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Intriguing Limit


Date: 04/30/97 at 19:33:57
From: oliver
Subject: (1-1/x)^x

I am curious to see what chance you have of winning a contest if you 
have a 1 in 10 chance of winning each time you play and you play 10 
times.  I computed this as follows: chance = 1-.9^10 = .65...  What 
would it be for a 1 in 20 chance if you play 20 times? How about a 1 
in 100 chance when you play 100 times? And so on.

The function then looks like y = 1-(1-1/x)^x, where x is the chance 
you have of winning and the number of times you play. So if x = 100 
you have a 1 in 100 chance of winning each time you play and you play 
100 times.  y is then the chance that you will win at least once.  

What is the limit of this as x->infinity? When I graph it, it looks 
asymptotic at about .632..., but the function looks to me like it has 
a limit of 0.  (1/x goes to 0 and 1 to any power is one.) I asked a 
professor about this, and he told me that (1-1/x)^x has a special 
limit, namely 1/e. This then gives the expected result.

My question is: Why is lim (1-1/x)^x = 1/e?

Thank you,
Oliver Dale


Date: 05/01/97 at 09:01:05
From: Doctor Jerry
Subject: Re: (1-1/x)^x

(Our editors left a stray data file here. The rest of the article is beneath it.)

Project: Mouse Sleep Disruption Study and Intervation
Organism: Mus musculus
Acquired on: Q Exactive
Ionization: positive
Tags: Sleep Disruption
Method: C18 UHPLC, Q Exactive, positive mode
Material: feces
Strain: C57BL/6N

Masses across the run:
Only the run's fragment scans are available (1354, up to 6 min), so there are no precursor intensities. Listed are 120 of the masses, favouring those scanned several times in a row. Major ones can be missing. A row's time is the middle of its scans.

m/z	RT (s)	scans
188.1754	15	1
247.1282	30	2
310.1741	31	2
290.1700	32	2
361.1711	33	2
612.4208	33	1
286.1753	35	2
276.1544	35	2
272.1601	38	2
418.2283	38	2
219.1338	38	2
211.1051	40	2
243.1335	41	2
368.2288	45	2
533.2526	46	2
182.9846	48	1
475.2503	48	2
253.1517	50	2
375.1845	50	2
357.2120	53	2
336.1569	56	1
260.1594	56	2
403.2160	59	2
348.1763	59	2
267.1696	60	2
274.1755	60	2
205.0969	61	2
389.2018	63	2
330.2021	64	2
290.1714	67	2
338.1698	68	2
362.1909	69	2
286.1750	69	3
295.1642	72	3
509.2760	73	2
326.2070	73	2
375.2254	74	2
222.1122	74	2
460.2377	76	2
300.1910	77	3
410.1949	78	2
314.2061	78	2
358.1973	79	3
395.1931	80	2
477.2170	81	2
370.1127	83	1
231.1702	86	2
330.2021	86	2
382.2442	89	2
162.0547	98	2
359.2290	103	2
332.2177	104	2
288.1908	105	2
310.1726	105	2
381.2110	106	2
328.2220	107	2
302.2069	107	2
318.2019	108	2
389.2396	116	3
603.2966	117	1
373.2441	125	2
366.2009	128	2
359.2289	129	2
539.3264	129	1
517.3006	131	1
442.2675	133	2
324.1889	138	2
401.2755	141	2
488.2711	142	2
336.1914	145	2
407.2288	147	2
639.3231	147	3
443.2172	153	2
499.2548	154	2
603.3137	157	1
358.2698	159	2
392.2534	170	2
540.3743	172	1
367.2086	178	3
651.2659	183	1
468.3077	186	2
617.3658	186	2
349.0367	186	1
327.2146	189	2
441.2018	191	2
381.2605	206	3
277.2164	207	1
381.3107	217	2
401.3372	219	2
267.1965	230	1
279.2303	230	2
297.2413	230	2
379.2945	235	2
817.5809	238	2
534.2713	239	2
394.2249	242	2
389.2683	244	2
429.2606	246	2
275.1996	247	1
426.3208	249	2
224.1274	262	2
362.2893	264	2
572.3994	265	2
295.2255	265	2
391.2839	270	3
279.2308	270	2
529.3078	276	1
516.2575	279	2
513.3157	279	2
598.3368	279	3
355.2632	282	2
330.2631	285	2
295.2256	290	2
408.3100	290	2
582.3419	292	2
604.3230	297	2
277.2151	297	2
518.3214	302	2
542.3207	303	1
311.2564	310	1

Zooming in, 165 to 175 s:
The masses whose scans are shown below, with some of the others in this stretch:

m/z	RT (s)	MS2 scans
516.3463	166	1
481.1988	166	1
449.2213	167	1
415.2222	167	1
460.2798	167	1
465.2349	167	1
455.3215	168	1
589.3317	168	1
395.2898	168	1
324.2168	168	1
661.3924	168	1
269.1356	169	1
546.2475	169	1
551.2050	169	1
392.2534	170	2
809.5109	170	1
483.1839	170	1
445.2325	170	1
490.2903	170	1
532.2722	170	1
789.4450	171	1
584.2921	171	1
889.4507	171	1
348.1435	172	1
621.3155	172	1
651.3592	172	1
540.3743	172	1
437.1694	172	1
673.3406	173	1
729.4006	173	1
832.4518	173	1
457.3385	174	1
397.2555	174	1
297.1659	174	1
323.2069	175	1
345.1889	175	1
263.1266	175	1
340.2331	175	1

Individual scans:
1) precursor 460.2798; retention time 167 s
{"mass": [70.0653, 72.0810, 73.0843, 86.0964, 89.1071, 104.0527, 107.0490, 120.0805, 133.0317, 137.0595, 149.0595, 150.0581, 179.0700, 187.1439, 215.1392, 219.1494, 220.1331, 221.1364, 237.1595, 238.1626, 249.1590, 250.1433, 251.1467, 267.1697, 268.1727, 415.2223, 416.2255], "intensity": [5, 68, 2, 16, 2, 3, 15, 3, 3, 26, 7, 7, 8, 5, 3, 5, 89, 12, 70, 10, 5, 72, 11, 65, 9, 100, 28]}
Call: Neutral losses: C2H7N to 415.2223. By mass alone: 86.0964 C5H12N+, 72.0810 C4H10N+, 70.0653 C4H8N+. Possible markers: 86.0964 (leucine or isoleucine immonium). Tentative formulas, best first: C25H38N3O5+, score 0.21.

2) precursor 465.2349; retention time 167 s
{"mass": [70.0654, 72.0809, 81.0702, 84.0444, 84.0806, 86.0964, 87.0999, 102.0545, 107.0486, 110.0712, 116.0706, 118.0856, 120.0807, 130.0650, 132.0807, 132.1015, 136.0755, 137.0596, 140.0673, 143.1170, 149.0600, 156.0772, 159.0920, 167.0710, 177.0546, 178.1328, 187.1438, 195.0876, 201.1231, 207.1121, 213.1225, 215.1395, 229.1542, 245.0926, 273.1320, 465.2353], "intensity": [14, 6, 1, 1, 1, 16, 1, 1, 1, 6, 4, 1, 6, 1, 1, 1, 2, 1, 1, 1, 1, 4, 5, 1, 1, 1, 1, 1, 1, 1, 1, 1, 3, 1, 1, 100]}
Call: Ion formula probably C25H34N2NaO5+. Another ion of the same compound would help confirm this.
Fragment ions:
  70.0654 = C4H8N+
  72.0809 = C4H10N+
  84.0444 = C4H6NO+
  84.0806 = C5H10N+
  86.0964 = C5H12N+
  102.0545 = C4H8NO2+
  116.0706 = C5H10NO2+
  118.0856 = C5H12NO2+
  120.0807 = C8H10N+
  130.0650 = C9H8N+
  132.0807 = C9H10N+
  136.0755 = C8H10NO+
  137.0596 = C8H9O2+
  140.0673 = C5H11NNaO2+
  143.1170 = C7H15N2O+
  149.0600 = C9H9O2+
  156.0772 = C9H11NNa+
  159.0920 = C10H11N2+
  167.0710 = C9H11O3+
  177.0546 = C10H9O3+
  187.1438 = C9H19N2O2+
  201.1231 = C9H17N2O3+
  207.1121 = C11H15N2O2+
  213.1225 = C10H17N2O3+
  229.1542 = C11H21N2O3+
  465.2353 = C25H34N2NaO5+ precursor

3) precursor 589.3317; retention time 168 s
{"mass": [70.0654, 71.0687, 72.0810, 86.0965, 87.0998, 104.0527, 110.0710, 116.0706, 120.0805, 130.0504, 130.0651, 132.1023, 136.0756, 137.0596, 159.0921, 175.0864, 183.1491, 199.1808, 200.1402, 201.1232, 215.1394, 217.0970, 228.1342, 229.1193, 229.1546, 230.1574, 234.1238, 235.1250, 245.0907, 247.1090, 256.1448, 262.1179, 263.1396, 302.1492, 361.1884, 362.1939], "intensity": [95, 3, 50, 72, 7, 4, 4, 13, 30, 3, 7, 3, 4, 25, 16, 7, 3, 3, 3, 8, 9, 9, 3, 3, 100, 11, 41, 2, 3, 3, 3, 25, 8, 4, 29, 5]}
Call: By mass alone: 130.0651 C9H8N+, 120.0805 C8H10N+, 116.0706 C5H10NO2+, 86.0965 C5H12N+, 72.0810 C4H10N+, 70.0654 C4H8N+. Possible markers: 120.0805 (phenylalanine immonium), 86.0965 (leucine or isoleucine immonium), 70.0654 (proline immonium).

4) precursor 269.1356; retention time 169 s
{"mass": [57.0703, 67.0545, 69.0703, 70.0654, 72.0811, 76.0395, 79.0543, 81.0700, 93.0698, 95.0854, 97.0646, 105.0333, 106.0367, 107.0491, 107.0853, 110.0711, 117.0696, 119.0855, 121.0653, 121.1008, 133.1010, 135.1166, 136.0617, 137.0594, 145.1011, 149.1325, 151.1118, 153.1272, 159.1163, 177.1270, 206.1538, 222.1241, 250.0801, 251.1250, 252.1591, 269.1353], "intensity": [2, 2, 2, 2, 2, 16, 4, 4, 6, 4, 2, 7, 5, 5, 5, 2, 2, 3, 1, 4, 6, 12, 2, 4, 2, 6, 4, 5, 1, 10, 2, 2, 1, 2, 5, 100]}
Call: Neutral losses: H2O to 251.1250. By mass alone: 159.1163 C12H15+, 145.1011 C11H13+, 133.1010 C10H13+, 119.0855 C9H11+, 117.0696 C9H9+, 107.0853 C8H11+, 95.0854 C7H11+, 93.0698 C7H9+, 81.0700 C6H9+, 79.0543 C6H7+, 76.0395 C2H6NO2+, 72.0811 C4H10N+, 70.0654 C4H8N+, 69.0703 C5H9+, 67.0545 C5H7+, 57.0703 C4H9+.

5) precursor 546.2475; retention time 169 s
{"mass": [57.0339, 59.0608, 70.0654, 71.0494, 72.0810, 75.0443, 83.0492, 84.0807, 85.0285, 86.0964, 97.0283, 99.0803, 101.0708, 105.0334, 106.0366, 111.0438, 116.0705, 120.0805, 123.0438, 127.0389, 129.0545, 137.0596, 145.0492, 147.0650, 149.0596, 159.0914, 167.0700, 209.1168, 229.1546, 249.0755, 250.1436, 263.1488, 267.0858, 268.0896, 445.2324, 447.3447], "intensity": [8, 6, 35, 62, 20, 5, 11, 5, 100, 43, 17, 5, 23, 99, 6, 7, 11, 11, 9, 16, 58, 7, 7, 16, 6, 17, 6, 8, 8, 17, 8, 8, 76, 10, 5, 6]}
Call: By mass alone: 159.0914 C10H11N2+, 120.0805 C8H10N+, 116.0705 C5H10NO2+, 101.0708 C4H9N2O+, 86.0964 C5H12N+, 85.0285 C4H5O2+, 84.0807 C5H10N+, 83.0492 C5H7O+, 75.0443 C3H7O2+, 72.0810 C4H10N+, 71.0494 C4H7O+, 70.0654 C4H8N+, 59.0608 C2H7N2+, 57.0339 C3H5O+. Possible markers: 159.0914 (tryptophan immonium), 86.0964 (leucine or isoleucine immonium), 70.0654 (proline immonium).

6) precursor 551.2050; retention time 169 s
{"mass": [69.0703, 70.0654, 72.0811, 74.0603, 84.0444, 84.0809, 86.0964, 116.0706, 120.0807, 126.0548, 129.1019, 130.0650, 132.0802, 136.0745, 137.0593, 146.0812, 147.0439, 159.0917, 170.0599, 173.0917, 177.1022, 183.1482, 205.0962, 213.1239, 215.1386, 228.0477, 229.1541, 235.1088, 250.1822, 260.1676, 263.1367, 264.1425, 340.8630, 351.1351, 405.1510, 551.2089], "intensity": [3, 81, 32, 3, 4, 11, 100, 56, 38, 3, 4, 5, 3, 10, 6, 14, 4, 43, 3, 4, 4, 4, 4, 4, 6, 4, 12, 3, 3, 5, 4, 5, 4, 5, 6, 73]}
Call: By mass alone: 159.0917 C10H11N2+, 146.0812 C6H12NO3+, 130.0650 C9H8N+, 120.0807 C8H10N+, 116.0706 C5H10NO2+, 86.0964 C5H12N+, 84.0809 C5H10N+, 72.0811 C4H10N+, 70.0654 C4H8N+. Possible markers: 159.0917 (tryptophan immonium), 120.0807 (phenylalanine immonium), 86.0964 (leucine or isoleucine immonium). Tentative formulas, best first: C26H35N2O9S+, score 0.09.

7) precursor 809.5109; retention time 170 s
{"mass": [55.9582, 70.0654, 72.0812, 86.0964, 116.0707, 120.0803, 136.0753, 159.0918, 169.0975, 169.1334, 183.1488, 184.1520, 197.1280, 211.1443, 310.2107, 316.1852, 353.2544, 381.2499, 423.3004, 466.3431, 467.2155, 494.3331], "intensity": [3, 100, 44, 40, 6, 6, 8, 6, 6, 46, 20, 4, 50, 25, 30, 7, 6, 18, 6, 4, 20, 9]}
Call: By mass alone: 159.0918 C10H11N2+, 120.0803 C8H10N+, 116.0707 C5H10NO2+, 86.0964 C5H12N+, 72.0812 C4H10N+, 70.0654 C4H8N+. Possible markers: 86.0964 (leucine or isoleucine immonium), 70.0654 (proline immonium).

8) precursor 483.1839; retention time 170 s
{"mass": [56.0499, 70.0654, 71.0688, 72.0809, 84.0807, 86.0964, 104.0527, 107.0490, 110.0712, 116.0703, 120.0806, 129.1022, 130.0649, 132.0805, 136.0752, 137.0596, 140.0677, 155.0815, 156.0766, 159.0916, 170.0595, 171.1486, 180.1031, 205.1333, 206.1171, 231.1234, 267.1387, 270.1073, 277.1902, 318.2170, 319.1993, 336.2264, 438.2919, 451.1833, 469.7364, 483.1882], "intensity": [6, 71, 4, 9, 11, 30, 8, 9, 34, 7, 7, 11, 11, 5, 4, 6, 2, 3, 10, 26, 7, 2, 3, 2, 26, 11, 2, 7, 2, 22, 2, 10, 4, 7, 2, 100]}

Hi Oliver,

There are several different reasons "why" this limit has this 
particular value. I'll give one answer below, based on a calculation 
using l'Hopital's Rule, from calculus. If you're asking why is this 
limit the number 2.71828..., the base of the natural logarithms, the 
answer is that this limit comes up in working with exponentials and 
logarithms and was long ago given the name e, after Euler. Usually, 
it comes up in the form (1+1/n)^n, which approaches e as n->oo.

Let y = (1-1/x)^x.  Take natural logs of both sides.

ln(y) = x*ln(1-1/x).  As x->oo, this has the form of oo*0 and so must 
be rearranged.  We have:

ln(y) = ln(1-1/x)/(1/x)

Now the form is 0/0 and so l'Hopital's Rule is applicable. After 
differentiating numerator and denominator separately (according to 
l'Hopital's Rule) and simplifying (I'll use lim to mean limit as x->
oo), we have:

lim ln(y) = lim  (-1)/(1-1/x) = -1.

So ln(y) -> -1.  This means that y->e^(-1).

-Doctor Jerry,  The Math Forum
 Check out our web site!  http://mathforum.org/dr.math/   
    
Associated Topics:
High School Calculus
High School Probability
High School Transcendental Numbers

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